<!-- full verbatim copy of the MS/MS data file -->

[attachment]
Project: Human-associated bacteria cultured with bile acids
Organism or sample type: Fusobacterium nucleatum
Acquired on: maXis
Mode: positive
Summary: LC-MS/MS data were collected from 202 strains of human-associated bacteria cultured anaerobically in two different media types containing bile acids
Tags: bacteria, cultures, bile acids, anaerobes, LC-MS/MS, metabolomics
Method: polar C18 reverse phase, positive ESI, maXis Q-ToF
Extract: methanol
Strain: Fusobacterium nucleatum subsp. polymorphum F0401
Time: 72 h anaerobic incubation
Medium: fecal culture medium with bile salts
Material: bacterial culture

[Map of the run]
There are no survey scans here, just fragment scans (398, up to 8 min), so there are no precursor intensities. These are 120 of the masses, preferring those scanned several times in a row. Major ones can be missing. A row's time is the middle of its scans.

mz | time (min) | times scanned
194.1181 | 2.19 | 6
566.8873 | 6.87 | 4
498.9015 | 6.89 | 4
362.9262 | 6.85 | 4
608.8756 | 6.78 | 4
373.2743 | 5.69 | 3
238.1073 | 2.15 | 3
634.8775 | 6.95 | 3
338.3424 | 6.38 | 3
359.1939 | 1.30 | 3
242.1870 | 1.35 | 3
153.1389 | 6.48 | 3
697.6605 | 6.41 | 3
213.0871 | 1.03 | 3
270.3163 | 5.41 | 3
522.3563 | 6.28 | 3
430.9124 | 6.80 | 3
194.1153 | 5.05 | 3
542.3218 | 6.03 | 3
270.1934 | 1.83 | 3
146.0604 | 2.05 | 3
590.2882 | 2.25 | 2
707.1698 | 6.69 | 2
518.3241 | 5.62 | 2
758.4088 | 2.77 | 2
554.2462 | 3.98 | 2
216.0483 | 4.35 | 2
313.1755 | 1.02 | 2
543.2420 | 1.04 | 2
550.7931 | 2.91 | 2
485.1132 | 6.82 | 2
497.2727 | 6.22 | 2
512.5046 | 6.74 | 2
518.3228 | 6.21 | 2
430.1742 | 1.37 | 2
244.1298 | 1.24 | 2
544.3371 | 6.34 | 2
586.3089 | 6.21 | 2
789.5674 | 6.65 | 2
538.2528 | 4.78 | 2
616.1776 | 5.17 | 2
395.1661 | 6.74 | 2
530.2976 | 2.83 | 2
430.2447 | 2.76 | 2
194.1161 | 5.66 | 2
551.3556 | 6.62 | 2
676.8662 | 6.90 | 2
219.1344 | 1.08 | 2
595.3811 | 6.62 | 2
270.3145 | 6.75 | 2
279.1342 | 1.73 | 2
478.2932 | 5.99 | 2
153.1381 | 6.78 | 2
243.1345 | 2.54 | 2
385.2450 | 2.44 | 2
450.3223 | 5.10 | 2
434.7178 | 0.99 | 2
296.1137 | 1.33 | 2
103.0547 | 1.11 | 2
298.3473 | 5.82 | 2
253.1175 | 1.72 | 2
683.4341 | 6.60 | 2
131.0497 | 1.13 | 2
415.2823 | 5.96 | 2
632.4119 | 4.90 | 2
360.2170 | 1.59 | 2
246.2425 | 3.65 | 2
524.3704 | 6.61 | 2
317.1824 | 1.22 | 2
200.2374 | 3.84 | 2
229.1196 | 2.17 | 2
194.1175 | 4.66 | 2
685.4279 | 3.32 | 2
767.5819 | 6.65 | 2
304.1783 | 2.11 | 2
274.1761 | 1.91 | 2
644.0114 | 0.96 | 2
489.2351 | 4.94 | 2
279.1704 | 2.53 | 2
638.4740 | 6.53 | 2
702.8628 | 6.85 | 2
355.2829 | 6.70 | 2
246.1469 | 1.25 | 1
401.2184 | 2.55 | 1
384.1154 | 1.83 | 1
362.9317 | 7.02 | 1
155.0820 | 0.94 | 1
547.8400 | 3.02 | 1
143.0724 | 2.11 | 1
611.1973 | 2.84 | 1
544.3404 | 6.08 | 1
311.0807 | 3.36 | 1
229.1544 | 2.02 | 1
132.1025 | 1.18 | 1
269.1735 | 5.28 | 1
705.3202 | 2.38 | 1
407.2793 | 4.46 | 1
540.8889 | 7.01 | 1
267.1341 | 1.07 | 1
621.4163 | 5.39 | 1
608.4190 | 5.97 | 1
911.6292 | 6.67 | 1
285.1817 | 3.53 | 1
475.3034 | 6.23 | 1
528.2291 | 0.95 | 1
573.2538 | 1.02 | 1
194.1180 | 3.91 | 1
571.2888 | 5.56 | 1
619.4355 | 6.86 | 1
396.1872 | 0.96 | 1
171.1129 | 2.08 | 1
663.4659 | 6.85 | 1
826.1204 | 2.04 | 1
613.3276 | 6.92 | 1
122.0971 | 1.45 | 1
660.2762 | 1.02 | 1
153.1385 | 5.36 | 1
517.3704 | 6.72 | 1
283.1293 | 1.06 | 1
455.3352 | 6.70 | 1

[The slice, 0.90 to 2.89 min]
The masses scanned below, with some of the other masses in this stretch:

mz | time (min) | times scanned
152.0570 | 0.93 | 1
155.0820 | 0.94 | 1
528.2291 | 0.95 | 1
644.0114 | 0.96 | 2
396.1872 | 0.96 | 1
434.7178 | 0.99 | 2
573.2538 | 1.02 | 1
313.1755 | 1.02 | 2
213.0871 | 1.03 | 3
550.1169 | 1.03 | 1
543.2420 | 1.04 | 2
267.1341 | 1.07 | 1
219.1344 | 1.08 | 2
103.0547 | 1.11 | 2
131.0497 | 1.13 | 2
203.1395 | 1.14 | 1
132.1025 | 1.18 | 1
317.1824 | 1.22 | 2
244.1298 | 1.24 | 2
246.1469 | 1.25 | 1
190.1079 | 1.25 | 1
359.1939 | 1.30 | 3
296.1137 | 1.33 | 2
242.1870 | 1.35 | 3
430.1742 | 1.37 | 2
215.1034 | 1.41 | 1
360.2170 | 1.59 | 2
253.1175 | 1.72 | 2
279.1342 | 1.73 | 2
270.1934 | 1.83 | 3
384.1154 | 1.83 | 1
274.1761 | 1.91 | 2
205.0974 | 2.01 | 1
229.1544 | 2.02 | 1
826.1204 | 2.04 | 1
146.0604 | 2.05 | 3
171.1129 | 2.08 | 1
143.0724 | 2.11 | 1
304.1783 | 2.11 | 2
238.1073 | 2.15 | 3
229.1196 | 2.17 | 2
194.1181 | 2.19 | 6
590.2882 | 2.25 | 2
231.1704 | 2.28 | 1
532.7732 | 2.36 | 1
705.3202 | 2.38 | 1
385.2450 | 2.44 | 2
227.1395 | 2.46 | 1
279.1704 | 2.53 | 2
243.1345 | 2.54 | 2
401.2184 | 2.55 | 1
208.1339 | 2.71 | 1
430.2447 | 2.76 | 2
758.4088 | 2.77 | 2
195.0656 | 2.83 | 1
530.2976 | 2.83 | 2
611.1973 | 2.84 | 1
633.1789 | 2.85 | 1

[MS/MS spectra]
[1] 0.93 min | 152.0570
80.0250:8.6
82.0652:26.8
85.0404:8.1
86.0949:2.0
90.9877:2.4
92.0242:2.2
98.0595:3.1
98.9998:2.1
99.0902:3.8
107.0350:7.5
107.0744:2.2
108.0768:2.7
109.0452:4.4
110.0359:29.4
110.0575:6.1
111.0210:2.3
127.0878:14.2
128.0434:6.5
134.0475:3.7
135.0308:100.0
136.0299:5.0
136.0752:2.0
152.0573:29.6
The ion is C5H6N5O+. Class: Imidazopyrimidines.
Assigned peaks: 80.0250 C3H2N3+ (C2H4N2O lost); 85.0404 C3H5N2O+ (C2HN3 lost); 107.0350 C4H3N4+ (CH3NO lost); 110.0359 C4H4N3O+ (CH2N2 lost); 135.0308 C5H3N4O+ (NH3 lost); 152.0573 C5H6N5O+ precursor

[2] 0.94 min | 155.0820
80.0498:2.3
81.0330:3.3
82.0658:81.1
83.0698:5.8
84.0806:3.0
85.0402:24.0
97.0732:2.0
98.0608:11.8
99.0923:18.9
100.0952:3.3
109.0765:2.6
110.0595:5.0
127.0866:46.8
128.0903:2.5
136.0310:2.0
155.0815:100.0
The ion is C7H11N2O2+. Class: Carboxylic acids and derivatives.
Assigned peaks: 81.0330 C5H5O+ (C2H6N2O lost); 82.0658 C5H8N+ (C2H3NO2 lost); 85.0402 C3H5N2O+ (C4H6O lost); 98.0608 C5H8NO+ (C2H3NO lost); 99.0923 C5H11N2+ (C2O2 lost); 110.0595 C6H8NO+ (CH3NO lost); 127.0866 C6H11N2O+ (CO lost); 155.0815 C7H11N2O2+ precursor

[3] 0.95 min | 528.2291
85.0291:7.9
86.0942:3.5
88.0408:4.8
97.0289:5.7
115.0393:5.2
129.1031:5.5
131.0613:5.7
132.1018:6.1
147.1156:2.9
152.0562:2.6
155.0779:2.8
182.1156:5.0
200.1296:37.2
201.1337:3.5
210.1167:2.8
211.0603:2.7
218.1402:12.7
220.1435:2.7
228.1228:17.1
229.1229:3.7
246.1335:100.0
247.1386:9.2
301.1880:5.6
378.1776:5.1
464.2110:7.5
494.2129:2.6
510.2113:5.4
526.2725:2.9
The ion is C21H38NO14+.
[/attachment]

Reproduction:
Project: Human-associated bacteria cultured with bile acids
Organism or sample type: Fusobacterium nucleatum
Acquired on: maXis
Mode: positive
Summary: LC-MS/MS data were collected from 202 strains of human-associated bacteria cultured anaerobically in two different media types containing bile acids
Tags: bacteria, cultures, bile acids, anaerobes, LC-MS/MS, metabolomics
Method: polar C18 reverse phase, positive ESI, maXis Q-ToF
Extract: methanol
Strain: Fusobacterium nucleatum subsp. polymorphum F0401
Time: 72 h anaerobic incubation
Medium: fecal culture medium with bile salts
Material: bacterial culture

[Map of the run]
There are no survey scans here, just fragment scans (398, up to 8 min), so there are no precursor intensities. These are 120 of the masses, preferring those scanned several times in a row. Major ones can be missing. A row's time is the middle of its scans.

mz | time (min) | times scanned
194.1181 | 2.19 | 6
566.8873 | 6.87 | 4
498.9015 | 6.89 | 4
362.9262 | 6.85 | 4
608.8756 | 6.78 | 4
373.2743 | 5.69 | 3
238.1073 | 2.15 | 3
634.8775 | 6.95 | 3
338.3424 | 6.38 | 3
359.1939 | 1.30 | 3
242.1870 | 1.35 | 3
153.1389 | 6.48 | 3
697.6605 | 6.41 | 3
213.0871 | 1.03 | 3
270.3163 | 5.41 | 3
522.3563 | 6.28 | 3
430.9124 | 6.80 | 3
194.1153 | 5.05 | 3
542.3218 | 6.03 | 3
270.1934 | 1.83 | 3
146.0604 | 2.05 | 3
590.2882 | 2.25 | 2
707.1698 | 6.69 | 2
518.3241 | 5.62 | 2
758.4088 | 2.77 | 2
554.2462 | 3.98 | 2
216.0483 | 4.35 | 2
313.1755 | 1.02 | 2
543.2420 | 1.04 | 2
550.7931 | 2.91 | 2
485.1132 | 6.82 | 2
497.2727 | 6.22 | 2
512.5046 | 6.74 | 2
518.3228 | 6.21 | 2
430.1742 | 1.37 | 2
244.1298 | 1.24 | 2
544.3371 | 6.34 | 2
586.3089 | 6.21 | 2
789.5674 | 6.65 | 2
538.2528 | 4.78 | 2
616.1776 | 5.17 | 2
395.1661 | 6.74 | 2
530.2976 | 2.83 | 2
430.2447 | 2.76 | 2
194.1161 | 5.66 | 2
551.3556 | 6.62 | 2
676.8662 | 6.90 | 2
219.1344 | 1.08 | 2
595.3811 | 6.62 | 2
270.3145 | 6.75 | 2
279.1342 | 1.73 | 2
478.2932 | 5.99 | 2
153.1381 | 6.78 | 2
243.1345 | 2.54 | 2
385.2450 | 2.44 | 2
450.3223 | 5.10 | 2
434.7178 | 0.99 | 2
296.1137 | 1.33 | 2
103.0547 | 1.11 | 2
298.3473 | 5.82 | 2
253.1175 | 1.72 | 2
683.4341 | 6.60 | 2
131.0497 | 1.13 | 2
415.2823 | 5.96 | 2
632.4119 | 4.90 | 2
360.2170 | 1.59 | 2
246.2425 | 3.65 | 2
524.3704 | 6.61 | 2
317.1824 | 1.22 | 2
200.2374 | 3.84 | 2
229.1196 | 2.17 | 2
194.1175 | 4.66 | 2
685.4279 | 3.32 | 2
767.5819 | 6.65 | 2
304.1783 | 2.11 | 2
274.1761 | 1.91 | 2
644.0114 | 0.96 | 2
489.2351 | 4.94 | 2
279.1704 | 2.53 | 2
638.4740 | 6.53 | 2
702.8628 | 6.85 | 2
355.2829 | 6.70 | 2
246.1469 | 1.25 | 1
401.2184 | 2.55 | 1
384.1154 | 1.83 | 1
362.9317 | 7.02 | 1
155.0820 | 0.94 | 1
547.8400 | 3.02 | 1
143.0724 | 2.11 | 1
611.1973 | 2.84 | 1
544.3404 | 6.08 | 1
311.0807 | 3.36 | 1
229.1544 | 2.02 | 1
132.1025 | 1.18 | 1
269.1735 | 5.28 | 1
705.3202 | 2.38 | 1
407.2793 | 4.46 | 1
540.8889 | 7.01 | 1
267.1341 | 1.07 | 1
621.4163 | 5.39 | 1
608.4190 | 5.97 | 1
911.6292 | 6.67 | 1
285.1817 | 3.53 | 1
475.3034 | 6.23 | 1
528.2291 | 0.95 | 1
573.2538 | 1.02 | 1
194.1180 | 3.91 | 1
571.2888 | 5.56 | 1
619.4355 | 6.86 | 1
396.1872 | 0.96 | 1
171.1129 | 2.08 | 1
663.4659 | 6.85 | 1
826.1204 | 2.04 | 1
613.3276 | 6.92 | 1
122.0971 | 1.45 | 1
660.2762 | 1.02 | 1
153.1385 | 5.36 | 1
517.3704 | 6.72 | 1
283.1293 | 1.06 | 1
455.3352 | 6.70 | 1

[The slice, 0.90 to 2.89 min]
The masses scanned below, with some of the other masses in this stretch:

mz | time (min) | times scanned
152.0570 | 0.93 | 1
155.0820 | 0.94 | 1
528.2291 | 0.95 | 1
644.0114 | 0.96 | 2
396.1872 | 0.96 | 1
434.7178 | 0.99 | 2
573.2538 | 1.02 | 1
313.1755 | 1.02 | 2
213.0871 | 1.03 | 3
550.1169 | 1.03 | 1
543.2420 | 1.04 | 2
267.1341 | 1.07 | 1
219.1344 | 1.08 | 2
103.0547 | 1.11 | 2
131.0497 | 1.13 | 2
203.1395 | 1.14 | 1
132.1025 | 1.18 | 1
317.1824 | 1.22 | 2
244.1298 | 1.24 | 2
246.1469 | 1.25 | 1
190.1079 | 1.25 | 1
359.1939 | 1.30 | 3
296.1137 | 1.33 | 2
242.1870 | 1.35 | 3
430.1742 | 1.37 | 2
215.1034 | 1.41 | 1
360.2170 | 1.59 | 2
253.1175 | 1.72 | 2
279.1342 | 1.73 | 2
270.1934 | 1.83 | 3
384.1154 | 1.83 | 1
274.1761 | 1.91 | 2
205.0974 | 2.01 | 1
229.1544 | 2.02 | 1
826.1204 | 2.04 | 1
146.0604 | 2.05 | 3
171.1129 | 2.08 | 1
143.0724 | 2.11 | 1
304.1783 | 2.11 | 2
238.1073 | 2.15 | 3
229.1196 | 2.17 | 2
194.1181 | 2.19 | 6
590.2882 | 2.25 | 2
231.1704 | 2.28 | 1
532.7732 | 2.36 | 1
705.3202 | 2.38 | 1
385.2450 | 2.44 | 2
227.1395 | 2.46 | 1
279.1704 | 2.53 | 2
243.1345 | 2.54 | 2
401.2184 | 2.55 | 1
208.1339 | 2.71 | 1
430.2447 | 2.76 | 2
758.4088 | 2.77 | 2
195.0656 | 2.83 | 1
530.2976 | 2.83 | 2
611.1973 | 2.84 | 1
633.1789 | 2.85 | 1

[MS/MS spectra]
[1] 0.93 min | 152.0570
80.0250:8.6
82.0652:26.8
85.0404:8.1
86.0949:2.0
90.9877:2.4
92.0242:2.2
98.0595:3.1
98.9998:2.1
99.0902:3.8
107.0350:7.5
107.0744:2.2
108.0768:2.7
109.0452:4.4
110.0359:29.4
110.0575:6.1
111.0210:2.3
127.0878:14.2
128.0434:6.5
134.0475:3.7
135.0308:100.0
136.0299:5.0
136.0752:2.0
152.0573:29.6
The ion is C5H6N5O+. Class: Imidazopyrimidines.
Assigned peaks: 80.0250 C3H2N3+ (C2H4N2O lost); 85.0404 C3H5N2O+ (C2HN3 lost); 107.0350 C4H3N4+ (CH3NO lost); 110.0359 C4H4N3O+ (CH2N2 lost); 135.0308 C5H3N4O+ (NH3 lost); 152.0573 C5H6N5O+ precursor

[2] 0.94 min | 155.0820
80.0498:2.3
81.0330:3.3
82.0658:81.1
83.0698:5.8
84.0806:3.0
85.0402:24.0
97.0732:2.0
98.0608:11.8
99.0923:18.9
100.0952:3.3
109.0765:2.6
110.0595:5.0
127.0866:46.8
128.0903:2.5
136.0310:2.0
155.0815:100.0
The ion is C7H11N2O2+. Class: Carboxylic acids and derivatives.
Assigned peaks: 81.0330 C5H5O+ (C2H6N2O lost); 82.0658 C5H8N+ (C2H3NO2 lost); 85.0402 C3H5N2O+ (C4H6O lost); 98.0608 C5H8NO+ (C2H3NO lost); 99.0923 C5H11N2+ (C2O2 lost); 110.0595 C6H8NO+ (CH3NO lost); 127.0866 C6H11N2O+ (CO lost); 155.0815 C7H11N2O2+ precursor

[3] 0.95 min | 528.2291
85.0291:7.9
86.0942:3.5
88.0408:4.8
97.0289:5.7
115.0393:5.2
129.1031:5.5
131.0613:5.7
132.1018:6.1
147.1156:2.9
152.0562:2.6
155.0779:2.8
182.1156:5.0
200.1296:37.2
201.1337:3.5
210.1167:2.8
211.0603:2.7
218.1402:12.7
220.1435:2.7
228.1228:17.1
229.1229:3.7
246.1335:100.0
247.1386:9.2
301.1880:5.6
378.1776:5.1
464.2110:7.5
494.2129:2.6
510.2113:5.4
526.2725:2.9
The ion is C21H38NO14+.